The Financial Services Authority (FSA) has set out its business plan for the new regulatory regime and promised that there will be “no room for the poor behaviour of the past”.
In a document published today (25 March) the FSA has stated that there will be a renewed focus on consumers under the Financial Conduct Authority (FCA).
The FCA, which is due to replace the current regulator on 1 April 2013, will be “proactive and forward-looking” in a bid to protect consumers from risks before they happen and will work to secure redress for those consumers “when things do go wrong”.
The FSA said that under the new regime it will continue to oversee the compensation process for those consumers mis-sold payment protection insurance (PPI).
It also confirmed that Barclays, HSBC, Lloyds and RBS will start the full review of their sales of interest rate hedging products to small businesses this year, and that the FCA will review the process to ensure that “fair and reasonable” outcomes are reached.
The business plan stated that the new regulator will continue to tackle market abuse using strong enforcement action and ensure a competitive financial services industry, while it continues to address ongoing misconduct.
The document comes a few weeks after the FSA released its consultation paper on the transfer to the FCA, which detailed that it will take a risk-based approach to supervision of the consumer credit market.
In 2013/14, the FCA expects to make around 40,000 regulatory decisions across a range of applications for authorisation, variation of permissions, cancellation, approved persons, change in control, waivers, passporting and the registration of mutual societies, according to the document.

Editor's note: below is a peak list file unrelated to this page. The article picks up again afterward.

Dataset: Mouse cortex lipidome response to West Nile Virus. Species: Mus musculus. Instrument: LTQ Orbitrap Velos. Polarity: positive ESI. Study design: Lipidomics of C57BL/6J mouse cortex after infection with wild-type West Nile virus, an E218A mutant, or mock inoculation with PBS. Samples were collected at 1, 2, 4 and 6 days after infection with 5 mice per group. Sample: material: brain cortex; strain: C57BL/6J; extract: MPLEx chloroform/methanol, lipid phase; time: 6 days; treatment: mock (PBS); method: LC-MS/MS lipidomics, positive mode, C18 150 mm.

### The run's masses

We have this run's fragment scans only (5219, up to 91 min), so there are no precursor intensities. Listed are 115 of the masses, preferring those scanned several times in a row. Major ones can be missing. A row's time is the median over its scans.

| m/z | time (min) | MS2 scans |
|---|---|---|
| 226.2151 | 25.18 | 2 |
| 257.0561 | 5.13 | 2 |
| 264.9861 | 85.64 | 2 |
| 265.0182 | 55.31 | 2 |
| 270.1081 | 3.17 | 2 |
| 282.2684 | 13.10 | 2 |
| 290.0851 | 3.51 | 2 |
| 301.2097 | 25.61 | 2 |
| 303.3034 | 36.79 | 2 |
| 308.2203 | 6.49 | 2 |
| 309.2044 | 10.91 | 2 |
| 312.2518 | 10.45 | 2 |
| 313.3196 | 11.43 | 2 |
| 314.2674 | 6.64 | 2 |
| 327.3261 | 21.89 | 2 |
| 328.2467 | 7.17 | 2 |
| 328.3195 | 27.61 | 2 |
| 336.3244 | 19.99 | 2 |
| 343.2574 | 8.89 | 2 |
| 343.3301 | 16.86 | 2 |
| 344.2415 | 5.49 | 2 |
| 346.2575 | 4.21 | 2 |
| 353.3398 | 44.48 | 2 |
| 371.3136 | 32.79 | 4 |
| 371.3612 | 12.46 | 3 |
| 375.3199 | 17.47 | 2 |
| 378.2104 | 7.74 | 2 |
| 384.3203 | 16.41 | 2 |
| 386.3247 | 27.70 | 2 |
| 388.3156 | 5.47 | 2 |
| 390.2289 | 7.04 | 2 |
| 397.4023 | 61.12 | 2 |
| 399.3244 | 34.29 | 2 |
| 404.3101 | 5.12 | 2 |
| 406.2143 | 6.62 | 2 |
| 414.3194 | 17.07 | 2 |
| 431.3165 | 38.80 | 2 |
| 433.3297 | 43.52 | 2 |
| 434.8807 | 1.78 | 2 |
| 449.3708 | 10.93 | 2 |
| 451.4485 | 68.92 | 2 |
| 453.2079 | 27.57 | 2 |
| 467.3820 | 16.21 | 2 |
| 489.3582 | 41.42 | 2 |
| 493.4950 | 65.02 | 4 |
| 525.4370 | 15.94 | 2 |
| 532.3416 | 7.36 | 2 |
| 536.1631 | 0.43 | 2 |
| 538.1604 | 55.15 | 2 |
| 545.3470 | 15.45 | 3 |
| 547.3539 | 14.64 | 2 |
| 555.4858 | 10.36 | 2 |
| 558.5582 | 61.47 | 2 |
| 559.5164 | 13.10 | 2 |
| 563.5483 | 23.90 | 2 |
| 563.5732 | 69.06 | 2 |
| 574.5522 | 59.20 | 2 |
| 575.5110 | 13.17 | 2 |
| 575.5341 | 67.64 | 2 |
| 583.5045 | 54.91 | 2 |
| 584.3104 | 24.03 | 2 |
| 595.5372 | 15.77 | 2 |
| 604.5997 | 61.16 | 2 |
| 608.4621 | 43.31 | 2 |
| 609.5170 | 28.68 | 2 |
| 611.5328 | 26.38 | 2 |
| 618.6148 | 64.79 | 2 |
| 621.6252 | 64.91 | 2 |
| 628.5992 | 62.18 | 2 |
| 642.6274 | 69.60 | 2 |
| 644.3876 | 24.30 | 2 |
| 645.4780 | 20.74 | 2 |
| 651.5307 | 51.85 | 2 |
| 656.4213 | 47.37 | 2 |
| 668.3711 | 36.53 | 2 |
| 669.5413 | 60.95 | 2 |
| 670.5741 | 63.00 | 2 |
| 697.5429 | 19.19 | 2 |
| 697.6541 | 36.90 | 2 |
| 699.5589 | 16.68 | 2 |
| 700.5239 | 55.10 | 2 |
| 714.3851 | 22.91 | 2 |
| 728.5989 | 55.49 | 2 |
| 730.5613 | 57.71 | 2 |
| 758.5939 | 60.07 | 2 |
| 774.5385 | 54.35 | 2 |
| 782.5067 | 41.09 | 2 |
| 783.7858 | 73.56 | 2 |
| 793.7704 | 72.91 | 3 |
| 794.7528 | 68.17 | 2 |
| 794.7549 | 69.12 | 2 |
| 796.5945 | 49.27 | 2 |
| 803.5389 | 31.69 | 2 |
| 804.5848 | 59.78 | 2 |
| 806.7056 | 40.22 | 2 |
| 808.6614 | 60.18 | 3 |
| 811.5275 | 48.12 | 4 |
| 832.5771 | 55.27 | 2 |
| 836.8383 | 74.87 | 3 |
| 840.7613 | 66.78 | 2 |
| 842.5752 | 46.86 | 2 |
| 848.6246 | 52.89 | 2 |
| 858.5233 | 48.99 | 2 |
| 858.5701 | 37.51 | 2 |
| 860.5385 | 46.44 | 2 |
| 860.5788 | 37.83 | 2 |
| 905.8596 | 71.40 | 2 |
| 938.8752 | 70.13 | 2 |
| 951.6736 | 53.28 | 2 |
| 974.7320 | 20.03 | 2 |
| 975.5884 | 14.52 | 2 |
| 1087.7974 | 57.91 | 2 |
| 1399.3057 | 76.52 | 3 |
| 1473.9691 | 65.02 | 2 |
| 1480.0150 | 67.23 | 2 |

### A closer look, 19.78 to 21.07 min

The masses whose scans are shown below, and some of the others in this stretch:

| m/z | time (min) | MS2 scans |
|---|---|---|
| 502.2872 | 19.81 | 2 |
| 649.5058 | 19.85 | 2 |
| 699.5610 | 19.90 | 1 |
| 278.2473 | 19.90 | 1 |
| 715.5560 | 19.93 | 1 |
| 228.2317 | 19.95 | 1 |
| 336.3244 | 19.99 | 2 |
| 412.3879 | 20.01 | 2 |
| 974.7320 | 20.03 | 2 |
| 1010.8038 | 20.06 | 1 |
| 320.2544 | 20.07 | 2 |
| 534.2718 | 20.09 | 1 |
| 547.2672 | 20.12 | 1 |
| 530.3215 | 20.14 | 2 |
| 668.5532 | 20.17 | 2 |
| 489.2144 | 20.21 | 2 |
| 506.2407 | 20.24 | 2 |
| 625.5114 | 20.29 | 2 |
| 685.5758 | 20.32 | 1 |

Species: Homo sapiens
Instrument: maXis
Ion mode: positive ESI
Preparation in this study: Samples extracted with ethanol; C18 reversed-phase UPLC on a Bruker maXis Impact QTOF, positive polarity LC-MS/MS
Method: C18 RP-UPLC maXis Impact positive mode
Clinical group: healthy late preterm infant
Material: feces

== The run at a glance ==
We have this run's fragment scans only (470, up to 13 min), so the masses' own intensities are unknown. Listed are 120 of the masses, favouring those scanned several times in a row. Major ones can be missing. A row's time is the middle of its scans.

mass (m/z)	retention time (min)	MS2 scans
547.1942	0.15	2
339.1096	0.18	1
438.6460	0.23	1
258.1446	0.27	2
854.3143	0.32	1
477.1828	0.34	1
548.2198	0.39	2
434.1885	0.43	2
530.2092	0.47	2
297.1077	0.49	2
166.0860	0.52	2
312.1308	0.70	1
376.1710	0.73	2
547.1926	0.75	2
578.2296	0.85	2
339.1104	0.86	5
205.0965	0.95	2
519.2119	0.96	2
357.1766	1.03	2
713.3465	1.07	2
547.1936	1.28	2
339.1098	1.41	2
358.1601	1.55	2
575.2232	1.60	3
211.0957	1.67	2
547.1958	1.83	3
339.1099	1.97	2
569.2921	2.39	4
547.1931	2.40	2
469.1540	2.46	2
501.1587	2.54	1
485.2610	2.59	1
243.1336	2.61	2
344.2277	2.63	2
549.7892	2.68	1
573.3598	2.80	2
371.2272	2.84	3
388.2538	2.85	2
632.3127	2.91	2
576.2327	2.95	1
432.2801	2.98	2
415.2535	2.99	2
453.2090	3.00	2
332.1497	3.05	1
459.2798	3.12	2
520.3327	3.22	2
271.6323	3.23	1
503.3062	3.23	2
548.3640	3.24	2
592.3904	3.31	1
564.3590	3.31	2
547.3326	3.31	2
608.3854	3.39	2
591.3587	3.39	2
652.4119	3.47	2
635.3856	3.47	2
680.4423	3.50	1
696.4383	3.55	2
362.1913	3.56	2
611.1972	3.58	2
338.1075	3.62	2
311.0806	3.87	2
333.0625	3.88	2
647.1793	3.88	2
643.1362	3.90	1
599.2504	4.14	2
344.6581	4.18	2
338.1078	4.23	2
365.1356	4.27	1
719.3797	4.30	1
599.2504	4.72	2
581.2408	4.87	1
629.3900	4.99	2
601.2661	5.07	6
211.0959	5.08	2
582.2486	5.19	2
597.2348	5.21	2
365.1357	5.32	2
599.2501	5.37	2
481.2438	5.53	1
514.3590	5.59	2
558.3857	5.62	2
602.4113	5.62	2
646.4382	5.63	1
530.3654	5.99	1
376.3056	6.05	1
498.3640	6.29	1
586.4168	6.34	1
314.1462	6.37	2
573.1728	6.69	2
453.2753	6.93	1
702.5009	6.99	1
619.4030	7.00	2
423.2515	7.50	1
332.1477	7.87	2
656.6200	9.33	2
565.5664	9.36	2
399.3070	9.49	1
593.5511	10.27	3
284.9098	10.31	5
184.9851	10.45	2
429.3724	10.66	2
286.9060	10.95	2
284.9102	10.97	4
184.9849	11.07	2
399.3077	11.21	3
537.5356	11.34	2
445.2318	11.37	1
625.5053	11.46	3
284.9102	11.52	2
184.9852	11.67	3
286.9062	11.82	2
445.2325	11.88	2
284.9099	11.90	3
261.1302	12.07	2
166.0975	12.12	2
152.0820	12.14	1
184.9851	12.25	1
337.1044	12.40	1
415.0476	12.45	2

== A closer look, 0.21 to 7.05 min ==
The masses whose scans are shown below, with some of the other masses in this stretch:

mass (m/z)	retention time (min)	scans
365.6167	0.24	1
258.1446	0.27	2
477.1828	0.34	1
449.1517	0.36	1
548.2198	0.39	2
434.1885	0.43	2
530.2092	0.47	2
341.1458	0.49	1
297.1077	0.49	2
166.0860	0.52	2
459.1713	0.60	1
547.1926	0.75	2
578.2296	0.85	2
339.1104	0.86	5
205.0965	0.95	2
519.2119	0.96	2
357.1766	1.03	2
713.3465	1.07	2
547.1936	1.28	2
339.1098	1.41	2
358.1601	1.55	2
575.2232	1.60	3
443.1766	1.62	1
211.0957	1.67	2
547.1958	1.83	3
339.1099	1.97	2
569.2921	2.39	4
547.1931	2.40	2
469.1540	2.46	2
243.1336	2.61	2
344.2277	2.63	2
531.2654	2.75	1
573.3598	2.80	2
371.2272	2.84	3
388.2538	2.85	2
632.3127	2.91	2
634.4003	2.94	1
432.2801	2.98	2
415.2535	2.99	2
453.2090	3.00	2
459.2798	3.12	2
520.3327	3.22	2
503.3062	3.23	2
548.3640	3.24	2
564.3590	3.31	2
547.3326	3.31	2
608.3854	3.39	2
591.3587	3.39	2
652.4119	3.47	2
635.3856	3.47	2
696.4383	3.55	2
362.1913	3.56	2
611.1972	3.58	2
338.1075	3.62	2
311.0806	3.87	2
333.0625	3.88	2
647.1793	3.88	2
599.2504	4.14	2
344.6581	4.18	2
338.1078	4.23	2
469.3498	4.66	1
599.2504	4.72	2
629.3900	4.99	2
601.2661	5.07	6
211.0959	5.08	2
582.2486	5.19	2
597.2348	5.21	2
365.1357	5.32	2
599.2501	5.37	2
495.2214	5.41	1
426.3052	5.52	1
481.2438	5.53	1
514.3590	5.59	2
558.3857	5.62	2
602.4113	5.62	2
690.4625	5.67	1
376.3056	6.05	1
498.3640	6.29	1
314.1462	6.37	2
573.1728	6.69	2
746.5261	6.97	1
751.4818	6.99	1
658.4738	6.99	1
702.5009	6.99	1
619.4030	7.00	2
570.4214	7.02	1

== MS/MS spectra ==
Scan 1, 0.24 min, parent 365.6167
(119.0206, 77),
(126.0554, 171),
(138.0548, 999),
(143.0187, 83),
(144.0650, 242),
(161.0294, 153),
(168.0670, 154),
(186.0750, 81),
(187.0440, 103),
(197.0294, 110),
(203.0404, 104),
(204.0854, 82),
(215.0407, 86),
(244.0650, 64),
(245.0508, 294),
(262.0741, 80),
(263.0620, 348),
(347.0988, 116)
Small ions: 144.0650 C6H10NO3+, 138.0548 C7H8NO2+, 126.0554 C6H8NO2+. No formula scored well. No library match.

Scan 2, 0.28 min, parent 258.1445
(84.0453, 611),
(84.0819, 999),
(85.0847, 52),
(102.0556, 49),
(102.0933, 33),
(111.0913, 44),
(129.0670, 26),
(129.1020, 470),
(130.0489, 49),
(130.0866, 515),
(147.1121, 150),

Martin Wheatley, chief executive designate of the FCA, said: “Firms need to ensure that they are putting the consumer and the integrity of markets at the heart of their business models and strategies.
“This includes making cultural changes which promote good conduct; establishing oversight around the design and innovation of products and services; and ensuring they are transparent in their dealings with consumers.”
He acknowledged that its first year as a new regulator will be “challenging” but claimed that the FCA is “well prepared”.
Wheatley added: “A risk for all regulators is becoming bound to conventional thinking. That is why the new regulator will be much more transparent, so we can learn from our mistakes.
“There is no room for the poor behaviour of the past. We will take action early and decisively when we see evidence of poor practices.”
Financial crime will also be a priority under the new regime, with the FCA embedding risk-based “proportionate” supervision in an effort to tackle this.
The Systematic Anti-Money Laundering Programme will investigate anti-money laundering, terrorist financing, and sanctions systems and controls, while anti-bribery and corruption will be added to the programme in the second half of 2013.
In the document, the FSA announced that the Mortgage Market Review (MMR) will ensure that the mortgage market works better for consumers.
It will tackle responsible lending, distribution and disclosure, arrears management and prudential requirements for non-deposit taking mortgage lenders, with the final rules due to come into effect on 26 April 2014.
The FSA revealed that it will be reporting shortly on the findings of its initial review into the maturity of interest-only mortgages after considering the risk of existing interest-only mortgage customers who are unable to repay the amount due at the end of their mortgage term.
It has pledged to intervene where there are concerns about particular products in this market.
By Ellie Duncan